The best TV shows were made in my childhood. To this day I still have positive memories associated with certain TV shows. The image of the Wild West was imprinted in my mind with such shows as High Chaparral, Gun Smoke, and Bonanza. Even The Brady Bunch episodes of their family camping trip introduced the Wild West to my southern worldview.
Until the last 2 weeks, these shows were my view to the states in the heart of the West. It never entered my mind that I’d go see for myself. As with most things in my life, if it had not been for the Lord, it likely would not have happened. And such was the case with this expedition. Housing was provided by God from the hands of other believers. We just had provide our own grub and vittles.
My husband and I packed up our wagon and proceeded to go make our own wagon rut trails. When we finished, we’d been to South Dakota, Wyoming, Arkansas, Colorado, Montana, Texas, Oklahoma and New Mexico!
My first impression was of time. Every image from television was actually seen in real life. It was as if nothing changed. It felt retro. The land displayed Old West icons such as tepees and statues of riding cowboys. We even saw functioning motels still displaying the old signage that advertised hot water, TV, phones and such. Riding in The Brady Bunch station wagon roaming on to adventure drifted through my mind several times.
The terrain of the West is rough, with plains and rugged mountains; few trees compared to Mississippi. With the wide open spaces, it’s easy to see trees standing alone, and small brush plants covering the golden, dry ground. And the sky…well, it truly is big!
All this reality matched my imagination and ideas from television.
As we traveled back to lush, beautiful, tree filled Mississippi, we recounted things seen out in the Wild West. Here’s the list:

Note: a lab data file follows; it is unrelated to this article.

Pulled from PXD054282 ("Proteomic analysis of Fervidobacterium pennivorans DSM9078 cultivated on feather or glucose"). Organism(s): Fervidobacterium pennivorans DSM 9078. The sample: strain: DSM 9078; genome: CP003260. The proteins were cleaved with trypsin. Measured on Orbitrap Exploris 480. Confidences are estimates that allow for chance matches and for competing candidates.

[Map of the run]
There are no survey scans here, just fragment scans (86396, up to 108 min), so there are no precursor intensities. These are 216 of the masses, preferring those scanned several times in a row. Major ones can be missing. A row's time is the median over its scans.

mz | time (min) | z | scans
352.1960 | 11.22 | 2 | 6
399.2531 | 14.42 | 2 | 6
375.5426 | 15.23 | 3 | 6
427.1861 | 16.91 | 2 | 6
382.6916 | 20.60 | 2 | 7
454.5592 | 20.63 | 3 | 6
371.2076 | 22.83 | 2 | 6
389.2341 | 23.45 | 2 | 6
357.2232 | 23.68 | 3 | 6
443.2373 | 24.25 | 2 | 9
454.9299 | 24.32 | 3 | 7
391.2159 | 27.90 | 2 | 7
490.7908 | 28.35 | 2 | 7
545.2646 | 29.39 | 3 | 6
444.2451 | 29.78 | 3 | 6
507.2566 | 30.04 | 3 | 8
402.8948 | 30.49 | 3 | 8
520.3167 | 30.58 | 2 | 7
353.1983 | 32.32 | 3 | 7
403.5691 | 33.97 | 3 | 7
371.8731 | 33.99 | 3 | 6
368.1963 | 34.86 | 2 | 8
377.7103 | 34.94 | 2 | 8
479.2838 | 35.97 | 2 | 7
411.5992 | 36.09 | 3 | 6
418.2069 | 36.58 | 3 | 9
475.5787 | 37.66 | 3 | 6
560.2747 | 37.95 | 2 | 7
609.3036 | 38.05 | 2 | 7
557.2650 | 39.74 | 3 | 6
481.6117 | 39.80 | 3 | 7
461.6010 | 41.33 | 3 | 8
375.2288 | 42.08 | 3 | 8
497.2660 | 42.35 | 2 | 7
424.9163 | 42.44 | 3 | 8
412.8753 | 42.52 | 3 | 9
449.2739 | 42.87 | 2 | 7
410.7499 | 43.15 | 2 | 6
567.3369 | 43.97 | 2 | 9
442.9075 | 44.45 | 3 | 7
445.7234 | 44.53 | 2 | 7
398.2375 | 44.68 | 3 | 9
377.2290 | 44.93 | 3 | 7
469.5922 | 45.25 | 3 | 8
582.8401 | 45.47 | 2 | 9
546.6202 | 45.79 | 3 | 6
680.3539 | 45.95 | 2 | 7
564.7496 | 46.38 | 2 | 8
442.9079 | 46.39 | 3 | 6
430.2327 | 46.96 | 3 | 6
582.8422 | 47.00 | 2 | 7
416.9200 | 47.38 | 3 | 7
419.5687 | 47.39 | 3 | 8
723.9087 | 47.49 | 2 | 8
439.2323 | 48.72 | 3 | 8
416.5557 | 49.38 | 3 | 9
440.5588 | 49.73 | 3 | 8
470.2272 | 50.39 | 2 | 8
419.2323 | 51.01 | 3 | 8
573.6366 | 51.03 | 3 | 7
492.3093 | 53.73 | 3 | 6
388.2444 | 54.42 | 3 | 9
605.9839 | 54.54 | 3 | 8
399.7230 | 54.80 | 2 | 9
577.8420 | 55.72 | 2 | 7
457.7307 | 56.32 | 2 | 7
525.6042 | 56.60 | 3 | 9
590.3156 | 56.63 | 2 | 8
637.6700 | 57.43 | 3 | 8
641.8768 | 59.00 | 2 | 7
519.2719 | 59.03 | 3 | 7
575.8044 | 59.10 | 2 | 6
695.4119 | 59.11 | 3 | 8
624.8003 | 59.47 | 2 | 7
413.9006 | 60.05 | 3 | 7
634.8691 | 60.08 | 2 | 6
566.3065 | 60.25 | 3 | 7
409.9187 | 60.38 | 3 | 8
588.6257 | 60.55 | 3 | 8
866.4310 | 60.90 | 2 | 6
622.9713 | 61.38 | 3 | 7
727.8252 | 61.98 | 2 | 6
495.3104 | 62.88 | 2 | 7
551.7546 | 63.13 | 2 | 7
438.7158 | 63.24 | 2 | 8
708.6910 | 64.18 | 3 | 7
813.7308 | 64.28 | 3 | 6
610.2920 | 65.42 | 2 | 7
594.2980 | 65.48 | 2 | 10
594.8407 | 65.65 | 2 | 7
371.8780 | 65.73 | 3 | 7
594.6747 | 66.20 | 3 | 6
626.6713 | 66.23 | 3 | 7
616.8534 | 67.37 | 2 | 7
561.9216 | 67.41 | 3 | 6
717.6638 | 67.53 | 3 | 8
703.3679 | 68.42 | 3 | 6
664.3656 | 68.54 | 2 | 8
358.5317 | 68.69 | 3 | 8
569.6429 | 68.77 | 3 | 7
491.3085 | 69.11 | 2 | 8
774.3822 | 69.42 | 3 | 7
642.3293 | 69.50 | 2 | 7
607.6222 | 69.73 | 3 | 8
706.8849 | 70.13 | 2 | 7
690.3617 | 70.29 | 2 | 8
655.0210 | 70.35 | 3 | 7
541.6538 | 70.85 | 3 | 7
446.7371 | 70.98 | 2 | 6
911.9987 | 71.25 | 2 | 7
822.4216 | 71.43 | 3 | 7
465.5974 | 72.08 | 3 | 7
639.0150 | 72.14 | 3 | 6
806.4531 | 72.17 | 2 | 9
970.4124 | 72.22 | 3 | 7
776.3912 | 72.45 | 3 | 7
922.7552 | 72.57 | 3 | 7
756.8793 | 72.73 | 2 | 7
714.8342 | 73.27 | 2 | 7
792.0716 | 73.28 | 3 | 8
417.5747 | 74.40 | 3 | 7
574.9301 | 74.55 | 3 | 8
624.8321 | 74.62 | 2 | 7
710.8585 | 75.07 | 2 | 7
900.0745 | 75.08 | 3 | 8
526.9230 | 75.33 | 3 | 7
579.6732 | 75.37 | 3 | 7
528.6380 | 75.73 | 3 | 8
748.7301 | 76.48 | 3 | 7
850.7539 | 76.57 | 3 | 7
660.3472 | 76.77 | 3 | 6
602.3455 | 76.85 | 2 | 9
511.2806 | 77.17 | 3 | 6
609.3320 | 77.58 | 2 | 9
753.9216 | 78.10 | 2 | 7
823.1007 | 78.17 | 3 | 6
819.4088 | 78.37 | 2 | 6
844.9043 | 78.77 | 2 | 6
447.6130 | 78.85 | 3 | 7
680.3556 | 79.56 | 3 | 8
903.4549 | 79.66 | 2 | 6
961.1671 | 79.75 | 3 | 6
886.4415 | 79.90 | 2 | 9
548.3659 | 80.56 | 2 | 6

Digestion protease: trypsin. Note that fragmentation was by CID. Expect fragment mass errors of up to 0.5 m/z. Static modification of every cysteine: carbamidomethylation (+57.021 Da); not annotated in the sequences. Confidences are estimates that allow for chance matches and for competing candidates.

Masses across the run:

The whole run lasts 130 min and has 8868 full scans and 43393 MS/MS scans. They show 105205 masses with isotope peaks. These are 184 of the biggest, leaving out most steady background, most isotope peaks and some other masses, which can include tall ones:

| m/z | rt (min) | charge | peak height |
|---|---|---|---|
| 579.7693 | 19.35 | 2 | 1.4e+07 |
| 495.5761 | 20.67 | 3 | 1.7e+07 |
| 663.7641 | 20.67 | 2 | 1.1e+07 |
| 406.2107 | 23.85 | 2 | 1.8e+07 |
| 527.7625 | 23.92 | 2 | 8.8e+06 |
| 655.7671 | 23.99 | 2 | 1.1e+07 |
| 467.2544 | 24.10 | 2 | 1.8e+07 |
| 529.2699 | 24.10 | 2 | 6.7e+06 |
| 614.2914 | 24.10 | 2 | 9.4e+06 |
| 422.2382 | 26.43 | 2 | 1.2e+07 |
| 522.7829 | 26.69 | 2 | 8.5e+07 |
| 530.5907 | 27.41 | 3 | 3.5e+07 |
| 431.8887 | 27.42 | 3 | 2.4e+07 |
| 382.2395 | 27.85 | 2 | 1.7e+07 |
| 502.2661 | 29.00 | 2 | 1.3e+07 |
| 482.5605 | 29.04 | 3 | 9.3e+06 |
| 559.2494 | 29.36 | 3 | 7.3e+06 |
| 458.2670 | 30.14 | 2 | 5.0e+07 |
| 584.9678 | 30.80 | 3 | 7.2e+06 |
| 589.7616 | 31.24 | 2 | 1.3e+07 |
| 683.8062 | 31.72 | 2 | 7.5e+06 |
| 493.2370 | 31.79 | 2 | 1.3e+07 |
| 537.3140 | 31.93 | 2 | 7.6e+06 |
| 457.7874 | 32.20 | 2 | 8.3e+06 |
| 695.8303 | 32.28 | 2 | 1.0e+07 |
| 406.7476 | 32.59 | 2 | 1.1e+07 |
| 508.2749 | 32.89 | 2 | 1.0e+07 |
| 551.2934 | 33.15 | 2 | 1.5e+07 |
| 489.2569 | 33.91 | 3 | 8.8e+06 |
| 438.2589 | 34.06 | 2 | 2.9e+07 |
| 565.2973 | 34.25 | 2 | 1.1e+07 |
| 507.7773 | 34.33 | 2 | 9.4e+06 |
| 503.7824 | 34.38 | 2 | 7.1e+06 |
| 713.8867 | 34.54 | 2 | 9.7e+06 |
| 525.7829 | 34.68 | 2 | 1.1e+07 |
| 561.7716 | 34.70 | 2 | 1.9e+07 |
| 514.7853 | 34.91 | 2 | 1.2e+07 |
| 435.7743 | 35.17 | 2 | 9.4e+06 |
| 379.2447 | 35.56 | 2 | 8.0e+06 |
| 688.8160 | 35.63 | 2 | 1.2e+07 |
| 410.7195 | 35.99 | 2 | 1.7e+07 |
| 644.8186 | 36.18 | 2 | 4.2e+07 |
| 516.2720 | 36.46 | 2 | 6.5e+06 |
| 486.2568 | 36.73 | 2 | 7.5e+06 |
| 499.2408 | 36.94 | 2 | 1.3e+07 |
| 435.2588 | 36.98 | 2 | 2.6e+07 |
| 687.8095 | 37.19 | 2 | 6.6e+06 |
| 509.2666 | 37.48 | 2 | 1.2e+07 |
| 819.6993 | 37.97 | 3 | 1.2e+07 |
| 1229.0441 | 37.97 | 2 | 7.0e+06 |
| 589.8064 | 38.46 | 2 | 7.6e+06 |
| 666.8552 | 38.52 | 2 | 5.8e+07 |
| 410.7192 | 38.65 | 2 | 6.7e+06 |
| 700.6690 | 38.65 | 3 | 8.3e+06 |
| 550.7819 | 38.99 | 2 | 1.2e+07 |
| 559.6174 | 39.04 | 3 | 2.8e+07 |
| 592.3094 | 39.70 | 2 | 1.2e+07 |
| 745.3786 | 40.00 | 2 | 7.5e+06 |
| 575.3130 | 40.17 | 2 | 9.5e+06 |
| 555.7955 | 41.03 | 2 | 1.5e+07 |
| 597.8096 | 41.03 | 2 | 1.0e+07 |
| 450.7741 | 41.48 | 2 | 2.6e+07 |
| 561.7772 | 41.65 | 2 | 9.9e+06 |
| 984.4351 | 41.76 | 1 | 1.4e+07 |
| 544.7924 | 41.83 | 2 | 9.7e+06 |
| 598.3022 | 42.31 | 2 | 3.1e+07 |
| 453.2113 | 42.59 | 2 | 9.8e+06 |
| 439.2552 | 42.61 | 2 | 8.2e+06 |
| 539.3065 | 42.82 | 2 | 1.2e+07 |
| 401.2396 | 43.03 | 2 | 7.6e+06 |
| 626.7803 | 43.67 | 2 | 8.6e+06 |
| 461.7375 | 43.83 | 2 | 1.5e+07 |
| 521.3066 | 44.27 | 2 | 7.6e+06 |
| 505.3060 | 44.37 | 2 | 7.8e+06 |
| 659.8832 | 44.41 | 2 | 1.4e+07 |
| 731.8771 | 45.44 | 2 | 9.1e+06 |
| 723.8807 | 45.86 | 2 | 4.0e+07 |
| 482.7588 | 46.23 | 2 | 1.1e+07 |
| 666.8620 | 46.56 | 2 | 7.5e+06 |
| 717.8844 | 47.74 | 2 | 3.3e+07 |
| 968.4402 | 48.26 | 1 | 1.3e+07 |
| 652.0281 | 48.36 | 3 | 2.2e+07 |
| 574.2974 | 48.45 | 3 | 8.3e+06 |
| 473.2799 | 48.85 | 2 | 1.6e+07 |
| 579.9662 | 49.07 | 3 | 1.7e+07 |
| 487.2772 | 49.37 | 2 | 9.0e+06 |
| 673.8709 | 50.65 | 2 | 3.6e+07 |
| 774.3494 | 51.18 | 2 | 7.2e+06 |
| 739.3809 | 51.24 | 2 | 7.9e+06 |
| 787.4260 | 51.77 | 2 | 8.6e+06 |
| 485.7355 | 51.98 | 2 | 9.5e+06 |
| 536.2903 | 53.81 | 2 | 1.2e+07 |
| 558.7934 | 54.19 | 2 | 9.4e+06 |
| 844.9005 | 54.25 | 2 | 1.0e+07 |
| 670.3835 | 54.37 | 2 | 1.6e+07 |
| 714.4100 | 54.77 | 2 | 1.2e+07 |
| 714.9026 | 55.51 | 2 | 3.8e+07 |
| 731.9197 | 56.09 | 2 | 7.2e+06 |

Adobe houses, Antelope, Aspens
Buffalo, Bulls, Butter Burgers
Cannabis shops, Canyons, Cattle guards, Chipmunks, Continental Divide, Cows, Cowboys, Cowboy hats, Creeks, Coyote, Camp sites
Farmstead ruins, Fences
Galaxies, Ghost town, Gas Flares, Ground plants
Long Horned cattle, Llamas
Pinon pines, Ponderosa Pines, Plains, Prairies
Ranches. Rivers, Rockies
Sage plants, Solar panels, Stucco houses
Tepees, Thunder, Trading Posts, Trains
Wild West museums, Windmills
That list is impressive, but the ability to match imagination to reality is the gift of travel. The ways and even the weather of a different region of the US extract a wonder in the soul.
Lyrics from the hymn “How Great thou Art” sprung to my mind when I heard the “rolling thunder” on the mountain where we lodged. “This Land is Your Land” was sung cheerfully as we meandered through prairies. The song “Home on the Range” has the line “where the deer and the antelope play” and this reminded me of music classes from childhood as we traveled the expanses of the West. Even the hippies we saw and the old vans from that era all signaled of days gone by, except they were living on before our eyes in modern times in a current generation.
I’d say our passage through the West was rewarding, rugged, and reminiscent of the episodes of retro television. But Mississippi’s soft beauty, verdant grass, overgrown tree-lined highways, and bursting blooms were a welcome sight back to modern civilization and our reality.
“Listen, you’re job is to back me up, because you’d starve without me. And you, your job is to shut up.” — Butch Cassidy